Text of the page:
by Jay Johansen | Nov 12, 2012
It often happens in a marriage that what is important to one person is not important to the other.
Let me spin an example that is deliberately unlikely and silly so that we can think about it without being biased by which side we ourselves were on in a real case. Suppose, let us say, that a woman told her husband that it is vitally important to her that he, oh, how about that he always keeps the salt shaker filled. She sees keeping salt shakers filled as a husband's responsibility in a marriage, and if he doesn't do this she feels that he doesn't really love her.
There are two basic responses that he could have to such a request.
(A) This is pointless and trivial. What difference does it make if the salt shakers are filled? If this is important to her, let her fill them herself.
Or (B) I don't understand why this is important to her. But no matter how foolish it seems to me, I will do it because I love her and want to make her happy.
Stated this way, I think it's pretty obvious that the right answer is (B). It doesn't matter why this is important to her. Maybe it has some symbolic significance to her. Maybe when she was a child her parents had a disagreement about a salt shaker that blew up into a huge fight. Who cares? It's important to her. The effort required to make her happy is minimal. Why not just do it?
Of course this works both ways. I would say the same things if it was the husband saying that it was very important to him that his wife keeps the salt shakers filled. You can switch all the "he"'s to "she"'s in the above and it should still be equally valid.
But there is one important sense in which it does not work both ways: there is no symmetry between the person who thinks something is important and the person who does not. The husband in this example can keep the salt shakers filled whether he thinks it's important or not. But the wife in this example can not give up feeling that this is important. No matter how much he tells her that she is making too much of this and that it doesn't matter, that is unlikely to change her feelings. He can control his actions. She cannot control her feelings. Even though he has no specific motivation to fill a salt shaker, he can act out of the general motivation of love for his wife. But no matter how much she loves her husband, this will not change her feelings about the details. Indeed, the more he presses that this is unimportant and foolish, the more it will say to her that he doesn't really love her. (Again, you can switch the "he"'s and "she"'s here.)
Okay, my example here is something that requires trivial effort. If your spouse insisted you do something that required four hours work every day, or that cost large amounts of money, or was physcially dangerous, etc, that would be different. Then it would be fair to say, Is this really important enough to be worth this much effort, expense, whatever? But many of the things that cause conflict between couples are not like that. The effort requested is small, but the other spouse won't do it because he or she just doesn't see the point.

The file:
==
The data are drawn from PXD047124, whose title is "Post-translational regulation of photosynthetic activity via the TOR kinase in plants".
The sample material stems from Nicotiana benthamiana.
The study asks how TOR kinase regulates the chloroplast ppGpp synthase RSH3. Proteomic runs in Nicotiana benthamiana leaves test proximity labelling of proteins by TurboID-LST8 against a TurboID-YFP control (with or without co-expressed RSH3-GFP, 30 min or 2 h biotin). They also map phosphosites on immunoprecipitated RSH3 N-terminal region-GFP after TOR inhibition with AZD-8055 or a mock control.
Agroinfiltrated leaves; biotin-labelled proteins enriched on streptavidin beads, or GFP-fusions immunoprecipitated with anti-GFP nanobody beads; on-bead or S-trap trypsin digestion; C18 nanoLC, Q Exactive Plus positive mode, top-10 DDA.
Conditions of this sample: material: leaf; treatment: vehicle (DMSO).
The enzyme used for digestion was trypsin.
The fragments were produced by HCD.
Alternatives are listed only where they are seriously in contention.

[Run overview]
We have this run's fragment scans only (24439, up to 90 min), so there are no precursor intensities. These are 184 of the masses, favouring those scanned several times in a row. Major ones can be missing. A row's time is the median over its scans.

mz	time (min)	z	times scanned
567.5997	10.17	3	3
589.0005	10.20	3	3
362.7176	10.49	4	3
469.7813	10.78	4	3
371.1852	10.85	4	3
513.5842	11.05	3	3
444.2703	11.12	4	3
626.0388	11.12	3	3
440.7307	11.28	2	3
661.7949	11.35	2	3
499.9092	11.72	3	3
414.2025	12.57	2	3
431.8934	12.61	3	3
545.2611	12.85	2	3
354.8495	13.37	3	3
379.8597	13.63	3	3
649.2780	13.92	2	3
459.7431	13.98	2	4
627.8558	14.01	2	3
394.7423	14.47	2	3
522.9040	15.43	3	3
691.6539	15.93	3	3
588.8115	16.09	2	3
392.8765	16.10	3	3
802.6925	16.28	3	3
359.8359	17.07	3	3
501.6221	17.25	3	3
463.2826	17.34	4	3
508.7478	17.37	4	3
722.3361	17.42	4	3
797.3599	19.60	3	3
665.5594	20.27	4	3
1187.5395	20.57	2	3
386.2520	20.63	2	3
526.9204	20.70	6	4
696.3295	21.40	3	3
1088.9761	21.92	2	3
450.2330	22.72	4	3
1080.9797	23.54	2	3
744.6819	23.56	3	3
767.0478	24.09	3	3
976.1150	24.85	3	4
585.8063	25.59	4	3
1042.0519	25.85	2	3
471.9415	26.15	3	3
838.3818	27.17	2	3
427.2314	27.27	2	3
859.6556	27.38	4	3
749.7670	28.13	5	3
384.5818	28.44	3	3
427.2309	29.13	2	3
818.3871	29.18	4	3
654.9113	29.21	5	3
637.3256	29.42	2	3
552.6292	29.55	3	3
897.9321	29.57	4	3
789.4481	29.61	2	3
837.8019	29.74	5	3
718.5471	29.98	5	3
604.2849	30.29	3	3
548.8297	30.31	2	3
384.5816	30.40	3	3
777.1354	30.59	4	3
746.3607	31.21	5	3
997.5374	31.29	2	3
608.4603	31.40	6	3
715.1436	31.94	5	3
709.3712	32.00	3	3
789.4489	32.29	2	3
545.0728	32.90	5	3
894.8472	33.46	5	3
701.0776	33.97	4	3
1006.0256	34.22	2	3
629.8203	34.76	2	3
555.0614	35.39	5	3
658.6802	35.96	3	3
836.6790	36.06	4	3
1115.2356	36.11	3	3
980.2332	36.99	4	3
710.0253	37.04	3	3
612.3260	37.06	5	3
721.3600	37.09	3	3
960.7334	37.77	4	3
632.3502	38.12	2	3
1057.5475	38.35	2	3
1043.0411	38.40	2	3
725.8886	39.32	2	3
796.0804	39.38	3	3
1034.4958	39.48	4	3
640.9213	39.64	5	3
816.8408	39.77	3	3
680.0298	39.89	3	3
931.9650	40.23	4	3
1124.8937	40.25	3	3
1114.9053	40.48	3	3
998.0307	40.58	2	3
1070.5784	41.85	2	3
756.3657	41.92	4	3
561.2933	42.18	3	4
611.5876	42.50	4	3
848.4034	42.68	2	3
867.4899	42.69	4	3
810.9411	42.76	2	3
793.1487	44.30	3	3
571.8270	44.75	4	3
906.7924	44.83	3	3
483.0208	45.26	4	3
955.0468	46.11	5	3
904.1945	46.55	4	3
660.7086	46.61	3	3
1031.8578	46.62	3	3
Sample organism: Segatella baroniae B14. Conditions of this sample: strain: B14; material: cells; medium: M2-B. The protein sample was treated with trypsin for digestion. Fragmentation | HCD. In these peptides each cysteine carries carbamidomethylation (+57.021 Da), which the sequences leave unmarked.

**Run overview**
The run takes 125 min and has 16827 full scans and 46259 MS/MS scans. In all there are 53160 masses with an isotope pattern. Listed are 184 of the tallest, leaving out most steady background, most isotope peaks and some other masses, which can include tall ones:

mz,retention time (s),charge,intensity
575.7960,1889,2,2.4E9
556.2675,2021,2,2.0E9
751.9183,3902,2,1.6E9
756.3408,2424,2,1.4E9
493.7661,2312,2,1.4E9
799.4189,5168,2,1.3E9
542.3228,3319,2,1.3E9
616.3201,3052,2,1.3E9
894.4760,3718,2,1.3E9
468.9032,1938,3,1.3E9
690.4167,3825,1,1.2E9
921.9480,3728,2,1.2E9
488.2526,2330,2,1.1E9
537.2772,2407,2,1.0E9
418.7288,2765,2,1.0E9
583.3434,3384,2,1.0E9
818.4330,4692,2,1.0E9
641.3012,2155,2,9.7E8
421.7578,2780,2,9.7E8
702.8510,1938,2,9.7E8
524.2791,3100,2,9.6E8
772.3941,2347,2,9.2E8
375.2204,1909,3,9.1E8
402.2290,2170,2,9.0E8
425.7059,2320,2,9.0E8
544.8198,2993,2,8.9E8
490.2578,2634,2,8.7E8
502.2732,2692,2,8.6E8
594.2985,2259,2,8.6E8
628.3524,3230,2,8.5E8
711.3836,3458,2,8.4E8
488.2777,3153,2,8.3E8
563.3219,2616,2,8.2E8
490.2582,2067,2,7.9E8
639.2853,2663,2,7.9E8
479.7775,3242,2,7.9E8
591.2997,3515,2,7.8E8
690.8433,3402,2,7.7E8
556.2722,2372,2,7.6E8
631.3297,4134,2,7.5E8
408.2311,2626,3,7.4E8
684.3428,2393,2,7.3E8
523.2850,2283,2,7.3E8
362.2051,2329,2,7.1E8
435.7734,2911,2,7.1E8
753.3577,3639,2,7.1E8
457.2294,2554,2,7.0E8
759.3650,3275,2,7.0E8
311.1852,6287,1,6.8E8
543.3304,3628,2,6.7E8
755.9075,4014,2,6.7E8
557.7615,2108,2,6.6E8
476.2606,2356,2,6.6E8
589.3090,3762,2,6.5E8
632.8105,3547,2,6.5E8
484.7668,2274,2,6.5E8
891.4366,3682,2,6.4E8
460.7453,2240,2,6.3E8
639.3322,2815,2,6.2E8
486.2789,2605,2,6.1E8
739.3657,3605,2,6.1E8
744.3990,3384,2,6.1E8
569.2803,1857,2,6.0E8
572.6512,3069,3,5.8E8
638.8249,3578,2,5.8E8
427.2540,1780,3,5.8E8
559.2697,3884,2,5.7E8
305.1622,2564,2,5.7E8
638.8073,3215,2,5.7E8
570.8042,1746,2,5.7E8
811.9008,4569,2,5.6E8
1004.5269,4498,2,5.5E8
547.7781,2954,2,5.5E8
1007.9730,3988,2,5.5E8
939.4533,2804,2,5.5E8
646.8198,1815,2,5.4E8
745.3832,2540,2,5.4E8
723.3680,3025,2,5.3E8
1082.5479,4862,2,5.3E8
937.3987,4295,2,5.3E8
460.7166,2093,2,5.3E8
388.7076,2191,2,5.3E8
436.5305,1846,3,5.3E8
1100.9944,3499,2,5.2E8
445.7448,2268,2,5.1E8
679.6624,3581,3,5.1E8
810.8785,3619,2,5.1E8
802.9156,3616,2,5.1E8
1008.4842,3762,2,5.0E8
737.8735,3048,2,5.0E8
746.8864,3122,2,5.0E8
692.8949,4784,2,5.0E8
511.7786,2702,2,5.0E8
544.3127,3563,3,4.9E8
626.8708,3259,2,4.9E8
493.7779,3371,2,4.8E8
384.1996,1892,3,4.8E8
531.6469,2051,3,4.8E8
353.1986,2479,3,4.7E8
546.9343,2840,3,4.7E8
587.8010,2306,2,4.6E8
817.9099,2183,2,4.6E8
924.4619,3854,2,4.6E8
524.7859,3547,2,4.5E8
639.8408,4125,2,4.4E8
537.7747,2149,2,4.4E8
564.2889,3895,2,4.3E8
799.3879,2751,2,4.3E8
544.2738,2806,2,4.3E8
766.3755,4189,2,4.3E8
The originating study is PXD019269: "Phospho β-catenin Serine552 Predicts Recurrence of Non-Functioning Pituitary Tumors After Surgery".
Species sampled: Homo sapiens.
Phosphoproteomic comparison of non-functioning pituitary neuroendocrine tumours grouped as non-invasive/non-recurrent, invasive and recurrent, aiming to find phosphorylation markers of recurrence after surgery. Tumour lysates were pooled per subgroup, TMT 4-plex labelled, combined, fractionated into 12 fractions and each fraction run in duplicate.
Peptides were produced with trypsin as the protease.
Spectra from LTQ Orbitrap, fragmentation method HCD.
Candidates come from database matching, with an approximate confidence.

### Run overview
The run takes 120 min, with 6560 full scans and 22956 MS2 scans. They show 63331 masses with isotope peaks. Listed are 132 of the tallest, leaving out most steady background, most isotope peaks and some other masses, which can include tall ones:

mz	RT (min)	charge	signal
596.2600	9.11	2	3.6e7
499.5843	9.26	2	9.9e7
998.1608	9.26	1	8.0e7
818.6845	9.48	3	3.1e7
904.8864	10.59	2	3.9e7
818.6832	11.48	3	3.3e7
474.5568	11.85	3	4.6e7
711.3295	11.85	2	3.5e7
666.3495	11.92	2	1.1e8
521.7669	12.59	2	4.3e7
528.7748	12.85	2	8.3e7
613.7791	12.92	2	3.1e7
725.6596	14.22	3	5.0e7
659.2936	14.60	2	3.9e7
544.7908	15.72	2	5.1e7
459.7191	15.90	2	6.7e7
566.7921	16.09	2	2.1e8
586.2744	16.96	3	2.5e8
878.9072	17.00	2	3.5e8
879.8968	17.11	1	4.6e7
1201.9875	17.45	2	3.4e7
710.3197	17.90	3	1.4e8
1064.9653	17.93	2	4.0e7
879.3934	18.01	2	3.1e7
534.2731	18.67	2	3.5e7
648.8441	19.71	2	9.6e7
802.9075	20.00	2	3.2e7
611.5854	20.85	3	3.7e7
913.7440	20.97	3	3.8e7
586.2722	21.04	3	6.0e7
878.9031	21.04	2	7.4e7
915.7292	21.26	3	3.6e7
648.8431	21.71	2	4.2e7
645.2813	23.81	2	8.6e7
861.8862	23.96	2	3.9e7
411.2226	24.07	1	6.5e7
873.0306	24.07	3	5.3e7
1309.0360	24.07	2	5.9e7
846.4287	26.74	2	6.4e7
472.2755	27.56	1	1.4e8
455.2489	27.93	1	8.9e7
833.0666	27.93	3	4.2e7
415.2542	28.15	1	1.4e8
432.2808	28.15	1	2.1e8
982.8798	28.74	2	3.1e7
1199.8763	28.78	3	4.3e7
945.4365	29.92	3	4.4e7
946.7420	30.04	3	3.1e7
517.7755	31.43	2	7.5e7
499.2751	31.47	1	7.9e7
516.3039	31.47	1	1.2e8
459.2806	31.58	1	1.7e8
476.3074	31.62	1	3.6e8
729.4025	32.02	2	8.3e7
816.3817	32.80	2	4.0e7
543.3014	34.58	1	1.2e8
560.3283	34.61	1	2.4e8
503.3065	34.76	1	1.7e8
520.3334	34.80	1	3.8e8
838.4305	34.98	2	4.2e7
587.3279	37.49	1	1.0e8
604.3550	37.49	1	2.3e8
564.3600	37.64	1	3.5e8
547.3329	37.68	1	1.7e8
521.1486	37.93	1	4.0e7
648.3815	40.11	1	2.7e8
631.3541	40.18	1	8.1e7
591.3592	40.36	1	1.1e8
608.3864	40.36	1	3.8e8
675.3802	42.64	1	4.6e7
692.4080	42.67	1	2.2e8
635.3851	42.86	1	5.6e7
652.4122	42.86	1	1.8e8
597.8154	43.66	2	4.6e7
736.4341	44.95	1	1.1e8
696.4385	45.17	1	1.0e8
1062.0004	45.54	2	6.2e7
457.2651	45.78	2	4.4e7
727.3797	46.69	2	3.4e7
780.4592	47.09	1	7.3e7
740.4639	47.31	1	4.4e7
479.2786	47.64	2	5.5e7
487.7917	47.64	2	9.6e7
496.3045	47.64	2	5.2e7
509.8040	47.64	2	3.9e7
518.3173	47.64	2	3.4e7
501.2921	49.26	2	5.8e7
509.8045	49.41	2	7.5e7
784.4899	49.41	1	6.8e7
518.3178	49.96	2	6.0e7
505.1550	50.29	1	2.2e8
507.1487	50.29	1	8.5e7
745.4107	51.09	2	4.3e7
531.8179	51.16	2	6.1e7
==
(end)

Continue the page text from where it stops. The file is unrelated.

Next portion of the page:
So now think about real examples in your marriage where one person considered something to be important and the other did not. I've heard many examples from married couples.
One common one from women: A husband routinely throws his dirty clothes on the floor when he changes. His wife asks him to put them in the laundry hamper or the closet or whatever so the house will be less cluttered. He would have to walk three extra steps to do that. But he doesn't, because it's just too much trouble and he doesn't care. Instead he says, Hey, no one's coming to visit, what difference does it make if our house is neat? And he belittles her desire for a clean house, because he doesn't think it's important.
One common one from men: Before they were married, she would go to great lengths to make herself attractive. Now when he comes home from work she's wearing sweatpants and a baggy shirt and her hair is in a bun. How much work would it take her to change her clothes before he gets home? Fifteen minutes a day, perhaps? Instead she says, Oh, is that all you care about, how I dress? How shallow. And she belittles his desire for a pretty wife, because she doesn't think it's important.
Et cetera. We could go through many such examples.
© 2012 by Jay Johansen
Denson Dec 24, 2015
We took things nice and slwloy. It was better not to talk about our past relationships but to move forward one day at a time. He had been married once before and I had never been married so both of us had to learn to trust again. My advice on dating would be:Never take each other for granted, don't try to change a person into someone they aren't, talk things through as calmly and rationally as possible, don't rush into intimacy, be supportive of each other, never fight in public, learn to trust and support each other, never be too proud to admit you've made a mistake or to say I'm sorry, treat the other person with respect, remember to praise the other person, don't give the other person any reason to doubt you, let that person know how much they mean to you, don't be a jealous person, make sure you both agree on what you want before you take any big leaps, and always try to take a united stand in front of parents or children.So far, the above things have worked for us. We dated a little over two years before we got married and we're two months shy of celebrating 27 years of marriage. We have raised my husband's two children who are now grown, we have two grandchildren, and we have one son together who is about to turn 17 and is a Jr. in high school. A relationship is what two people put into it and it's hard work. But it's totally worth all the effort if you are meant to be together.